Zahra Virani is one of RHAP’s Reproductive Health and Advocacy Fellows for 2014-2015. We recently asked her about her experience in reproductive health, family medicine, and advocacy with Physicians for Reproductive Health’s Leadership Training Academy.
“As a resident I was not able to get the exposure to advocacy that I would have liked. As a Reproductive Health and Advocacy Fellow, in addition to just providing patient care I learned to be an advocate for my patients. Advocacy is a central part of the program. In order to develop my advocacy skills I am participating in Physicians for Reproductive Health’s Leadership Training Academy (LTA) during my fellowship year. Whether meeting with members of Congress in D.C., or my state assembly member in Albany, New York, it has been fantastic to have that opportunity to advocate for my patients.
For my first experience with the LTA, I went to DC and received training on how to be an effective advocate, how to speak with elected officials, and how to answer difficult questions. Together with a small group of doctors, I met with members of Congress to discuss two reproductive health-related bills. We urged legislators to support the Pregnant Workers Fairness Act, which would require employers to make reasonable workplace accommodations for pregnant workers so that no woman has to choose between a healthy pregnancy and her job. We also spoke to lawmakers about why reproductive health care providers oppose legislation that would take away insurance coverage for abortion care from millions of women. Being on Capitol Hill and speaking with lawmakers and their staff about the impact these reproductive health bills would have on my patients made me realize the importance and power of being an advocate.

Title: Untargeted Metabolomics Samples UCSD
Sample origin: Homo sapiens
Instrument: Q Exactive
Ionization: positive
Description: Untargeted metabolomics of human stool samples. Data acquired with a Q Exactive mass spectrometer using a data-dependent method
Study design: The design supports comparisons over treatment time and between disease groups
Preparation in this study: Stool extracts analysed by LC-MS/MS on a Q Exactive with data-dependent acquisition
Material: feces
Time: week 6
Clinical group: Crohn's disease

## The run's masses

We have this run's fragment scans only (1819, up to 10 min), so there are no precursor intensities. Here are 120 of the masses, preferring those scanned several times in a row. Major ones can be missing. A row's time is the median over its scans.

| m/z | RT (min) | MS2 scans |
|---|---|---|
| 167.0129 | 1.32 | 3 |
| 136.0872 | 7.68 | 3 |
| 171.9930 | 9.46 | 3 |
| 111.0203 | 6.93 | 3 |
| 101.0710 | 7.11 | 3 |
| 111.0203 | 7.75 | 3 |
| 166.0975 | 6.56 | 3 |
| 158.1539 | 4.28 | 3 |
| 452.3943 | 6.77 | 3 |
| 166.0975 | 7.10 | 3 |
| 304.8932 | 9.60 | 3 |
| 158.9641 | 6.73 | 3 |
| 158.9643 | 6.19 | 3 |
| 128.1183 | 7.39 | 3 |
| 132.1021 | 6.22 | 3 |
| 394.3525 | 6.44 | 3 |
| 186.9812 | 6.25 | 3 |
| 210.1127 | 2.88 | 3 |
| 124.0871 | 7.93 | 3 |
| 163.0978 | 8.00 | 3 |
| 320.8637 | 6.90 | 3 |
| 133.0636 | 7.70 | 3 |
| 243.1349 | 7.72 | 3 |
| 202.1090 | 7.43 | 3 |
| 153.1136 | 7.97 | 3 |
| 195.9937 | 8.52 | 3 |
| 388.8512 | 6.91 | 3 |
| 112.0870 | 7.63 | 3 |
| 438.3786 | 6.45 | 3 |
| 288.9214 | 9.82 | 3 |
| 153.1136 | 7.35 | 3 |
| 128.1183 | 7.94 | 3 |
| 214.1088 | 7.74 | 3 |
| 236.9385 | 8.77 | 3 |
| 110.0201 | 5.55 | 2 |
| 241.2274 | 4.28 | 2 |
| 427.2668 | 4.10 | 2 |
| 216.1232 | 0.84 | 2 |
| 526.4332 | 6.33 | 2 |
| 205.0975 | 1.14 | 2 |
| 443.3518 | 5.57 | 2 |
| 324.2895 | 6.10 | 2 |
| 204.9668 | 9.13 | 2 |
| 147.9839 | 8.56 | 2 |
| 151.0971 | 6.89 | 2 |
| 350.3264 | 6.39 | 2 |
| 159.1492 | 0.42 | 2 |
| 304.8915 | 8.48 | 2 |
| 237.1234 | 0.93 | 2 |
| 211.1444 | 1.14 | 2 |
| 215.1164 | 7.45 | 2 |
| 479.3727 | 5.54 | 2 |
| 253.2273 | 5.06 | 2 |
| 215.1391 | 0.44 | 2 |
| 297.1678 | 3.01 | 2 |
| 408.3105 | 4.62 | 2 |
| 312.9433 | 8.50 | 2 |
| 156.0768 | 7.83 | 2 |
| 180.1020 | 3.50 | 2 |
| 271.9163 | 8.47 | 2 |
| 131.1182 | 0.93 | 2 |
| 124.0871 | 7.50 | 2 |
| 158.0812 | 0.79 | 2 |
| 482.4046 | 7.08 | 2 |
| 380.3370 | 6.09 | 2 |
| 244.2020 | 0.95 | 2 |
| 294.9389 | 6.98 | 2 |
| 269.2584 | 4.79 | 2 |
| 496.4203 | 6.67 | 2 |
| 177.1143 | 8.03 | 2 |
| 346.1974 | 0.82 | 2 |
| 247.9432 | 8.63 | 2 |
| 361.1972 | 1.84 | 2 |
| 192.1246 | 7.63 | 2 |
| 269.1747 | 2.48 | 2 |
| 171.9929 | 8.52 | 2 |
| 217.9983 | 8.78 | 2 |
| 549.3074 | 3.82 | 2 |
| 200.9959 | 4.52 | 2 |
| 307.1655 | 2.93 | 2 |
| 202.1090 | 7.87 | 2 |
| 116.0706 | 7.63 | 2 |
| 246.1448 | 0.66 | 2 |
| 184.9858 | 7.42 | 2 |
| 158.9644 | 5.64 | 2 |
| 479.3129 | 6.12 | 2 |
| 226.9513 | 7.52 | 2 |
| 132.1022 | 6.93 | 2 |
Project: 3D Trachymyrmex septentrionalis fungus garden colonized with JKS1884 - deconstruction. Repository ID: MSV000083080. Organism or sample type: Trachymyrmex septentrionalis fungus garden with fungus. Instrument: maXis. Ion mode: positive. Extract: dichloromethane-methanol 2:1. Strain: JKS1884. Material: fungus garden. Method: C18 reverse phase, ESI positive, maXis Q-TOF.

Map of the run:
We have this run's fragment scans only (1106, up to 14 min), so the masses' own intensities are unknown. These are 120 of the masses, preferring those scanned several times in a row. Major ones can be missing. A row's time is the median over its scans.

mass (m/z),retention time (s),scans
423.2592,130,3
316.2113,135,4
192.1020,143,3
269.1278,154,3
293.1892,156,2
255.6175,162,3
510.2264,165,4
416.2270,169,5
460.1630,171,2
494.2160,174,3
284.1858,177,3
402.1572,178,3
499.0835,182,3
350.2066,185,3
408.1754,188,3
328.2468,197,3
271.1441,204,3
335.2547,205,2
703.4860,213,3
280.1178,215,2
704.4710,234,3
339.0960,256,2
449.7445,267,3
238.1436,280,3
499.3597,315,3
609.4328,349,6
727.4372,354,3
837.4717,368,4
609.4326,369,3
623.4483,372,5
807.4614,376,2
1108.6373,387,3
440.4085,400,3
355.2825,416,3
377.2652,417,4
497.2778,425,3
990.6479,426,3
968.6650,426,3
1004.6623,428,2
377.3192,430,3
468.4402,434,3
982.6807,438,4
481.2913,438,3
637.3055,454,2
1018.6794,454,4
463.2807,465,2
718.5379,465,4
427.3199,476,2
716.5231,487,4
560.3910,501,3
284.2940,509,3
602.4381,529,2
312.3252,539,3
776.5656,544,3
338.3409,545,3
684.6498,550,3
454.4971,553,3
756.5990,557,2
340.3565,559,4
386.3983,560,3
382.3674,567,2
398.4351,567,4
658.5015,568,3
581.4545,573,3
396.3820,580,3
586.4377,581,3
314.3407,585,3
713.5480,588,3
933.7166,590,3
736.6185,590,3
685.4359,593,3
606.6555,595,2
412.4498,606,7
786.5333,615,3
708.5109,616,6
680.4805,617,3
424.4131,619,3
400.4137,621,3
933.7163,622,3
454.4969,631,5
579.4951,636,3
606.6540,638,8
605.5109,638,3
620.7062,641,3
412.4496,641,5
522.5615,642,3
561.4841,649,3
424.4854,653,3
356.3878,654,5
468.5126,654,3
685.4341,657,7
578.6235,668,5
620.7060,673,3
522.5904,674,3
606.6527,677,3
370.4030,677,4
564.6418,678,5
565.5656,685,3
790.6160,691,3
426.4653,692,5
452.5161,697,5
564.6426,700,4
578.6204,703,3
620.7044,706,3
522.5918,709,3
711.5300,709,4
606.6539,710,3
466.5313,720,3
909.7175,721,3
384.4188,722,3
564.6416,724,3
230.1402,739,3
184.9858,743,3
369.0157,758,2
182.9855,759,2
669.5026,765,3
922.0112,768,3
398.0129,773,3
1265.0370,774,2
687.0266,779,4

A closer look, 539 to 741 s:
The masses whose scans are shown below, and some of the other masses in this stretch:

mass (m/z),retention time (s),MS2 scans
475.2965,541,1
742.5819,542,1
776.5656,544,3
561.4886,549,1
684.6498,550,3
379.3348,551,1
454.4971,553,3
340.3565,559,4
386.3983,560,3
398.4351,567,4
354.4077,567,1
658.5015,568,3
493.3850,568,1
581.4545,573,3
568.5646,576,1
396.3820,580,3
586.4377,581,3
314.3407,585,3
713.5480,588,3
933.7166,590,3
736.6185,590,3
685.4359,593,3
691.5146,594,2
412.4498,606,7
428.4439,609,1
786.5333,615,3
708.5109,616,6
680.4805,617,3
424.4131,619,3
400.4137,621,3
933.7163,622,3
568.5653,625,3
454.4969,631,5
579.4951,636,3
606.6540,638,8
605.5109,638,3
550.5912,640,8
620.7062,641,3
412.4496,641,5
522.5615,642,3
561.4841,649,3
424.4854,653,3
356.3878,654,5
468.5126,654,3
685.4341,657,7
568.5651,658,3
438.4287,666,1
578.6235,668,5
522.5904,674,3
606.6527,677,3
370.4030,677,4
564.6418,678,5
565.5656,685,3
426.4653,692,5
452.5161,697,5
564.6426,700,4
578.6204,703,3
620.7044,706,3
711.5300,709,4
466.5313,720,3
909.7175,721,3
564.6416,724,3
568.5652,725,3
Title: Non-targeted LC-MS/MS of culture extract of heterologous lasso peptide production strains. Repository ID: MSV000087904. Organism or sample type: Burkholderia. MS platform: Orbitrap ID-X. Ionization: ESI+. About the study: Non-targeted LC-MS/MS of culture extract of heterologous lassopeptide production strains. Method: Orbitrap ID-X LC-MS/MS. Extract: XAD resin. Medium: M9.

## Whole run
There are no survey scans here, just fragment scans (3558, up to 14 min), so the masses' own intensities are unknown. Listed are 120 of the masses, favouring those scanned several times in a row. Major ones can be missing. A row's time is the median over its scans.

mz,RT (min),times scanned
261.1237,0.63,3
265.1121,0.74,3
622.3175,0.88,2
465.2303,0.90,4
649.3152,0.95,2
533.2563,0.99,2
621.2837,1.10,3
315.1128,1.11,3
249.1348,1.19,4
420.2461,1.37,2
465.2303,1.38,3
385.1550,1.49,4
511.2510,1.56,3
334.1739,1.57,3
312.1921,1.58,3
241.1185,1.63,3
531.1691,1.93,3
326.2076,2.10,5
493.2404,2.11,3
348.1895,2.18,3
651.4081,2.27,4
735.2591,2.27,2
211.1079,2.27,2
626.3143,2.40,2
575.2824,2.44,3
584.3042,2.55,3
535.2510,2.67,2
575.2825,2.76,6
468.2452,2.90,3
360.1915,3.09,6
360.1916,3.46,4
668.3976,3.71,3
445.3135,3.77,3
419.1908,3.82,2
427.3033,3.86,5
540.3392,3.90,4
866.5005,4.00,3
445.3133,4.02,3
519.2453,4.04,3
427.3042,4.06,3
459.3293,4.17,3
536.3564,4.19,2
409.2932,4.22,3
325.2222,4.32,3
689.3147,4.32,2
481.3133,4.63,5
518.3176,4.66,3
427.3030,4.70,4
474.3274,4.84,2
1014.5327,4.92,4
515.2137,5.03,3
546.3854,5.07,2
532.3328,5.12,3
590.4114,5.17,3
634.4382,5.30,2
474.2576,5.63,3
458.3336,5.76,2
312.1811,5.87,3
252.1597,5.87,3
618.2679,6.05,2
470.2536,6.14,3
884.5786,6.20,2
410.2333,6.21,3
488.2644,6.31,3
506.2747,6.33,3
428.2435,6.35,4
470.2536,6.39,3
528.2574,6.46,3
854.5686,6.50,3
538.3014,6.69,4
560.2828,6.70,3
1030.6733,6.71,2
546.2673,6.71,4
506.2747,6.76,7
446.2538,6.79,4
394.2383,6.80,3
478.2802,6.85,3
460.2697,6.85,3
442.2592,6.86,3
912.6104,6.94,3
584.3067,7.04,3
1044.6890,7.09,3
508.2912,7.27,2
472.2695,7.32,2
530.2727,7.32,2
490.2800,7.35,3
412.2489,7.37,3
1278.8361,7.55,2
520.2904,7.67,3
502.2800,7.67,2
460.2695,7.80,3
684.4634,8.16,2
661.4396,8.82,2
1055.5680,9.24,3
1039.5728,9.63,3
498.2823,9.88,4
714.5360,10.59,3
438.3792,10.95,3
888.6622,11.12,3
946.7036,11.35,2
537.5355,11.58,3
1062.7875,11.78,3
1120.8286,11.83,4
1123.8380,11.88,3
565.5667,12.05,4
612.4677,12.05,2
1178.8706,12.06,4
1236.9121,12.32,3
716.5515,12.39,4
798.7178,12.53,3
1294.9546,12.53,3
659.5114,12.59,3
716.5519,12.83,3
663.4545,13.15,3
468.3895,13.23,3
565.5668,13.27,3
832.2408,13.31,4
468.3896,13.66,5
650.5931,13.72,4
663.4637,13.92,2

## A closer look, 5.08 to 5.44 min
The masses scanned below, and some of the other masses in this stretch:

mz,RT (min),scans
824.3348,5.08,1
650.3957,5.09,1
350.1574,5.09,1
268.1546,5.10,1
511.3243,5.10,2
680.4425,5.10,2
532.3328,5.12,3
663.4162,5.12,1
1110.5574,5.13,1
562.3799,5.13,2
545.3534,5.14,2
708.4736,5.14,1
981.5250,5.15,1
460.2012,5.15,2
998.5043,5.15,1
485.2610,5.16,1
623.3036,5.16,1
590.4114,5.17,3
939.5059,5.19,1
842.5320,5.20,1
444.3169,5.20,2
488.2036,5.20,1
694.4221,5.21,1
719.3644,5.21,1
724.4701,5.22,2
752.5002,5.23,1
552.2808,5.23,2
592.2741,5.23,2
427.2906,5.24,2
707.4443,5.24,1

More recently, I went to Albany for a lobby day where I was able to meet my assembly member, Rebecca Seawright. We talked with our state representatives about the importance of insurance coverage for pregnant women and urged them to pass a law to add pregnancy to the list of qualifying events, including marriage and the birth of a child, that allow New York women to enroll in health insurance outside of the normal enrollment period. We were able to meet with Assembly Member Seawright and go to the floor of the Assembly to watch members vote on important public health legislation. On June 17, just a few weeks after our lobby day, the Senate and the Assembly passed S5972 making New York the first in the nation to pass legislation like this and remove barriers to necessary prenatal care.
As a primary care clinician you are advocating for your patients in the work you do everyday. However, it is one thing to provide health care and another thing entirely to change laws that affect health care. Through legal advocacy, you are actively creating change that will be a huge help for your patients and will help you deliver better care. Now that I have developed the skill set to advocate for my patients in Albany and in D.C., I feel confident I’ll be involved in advocacy throughout my career.”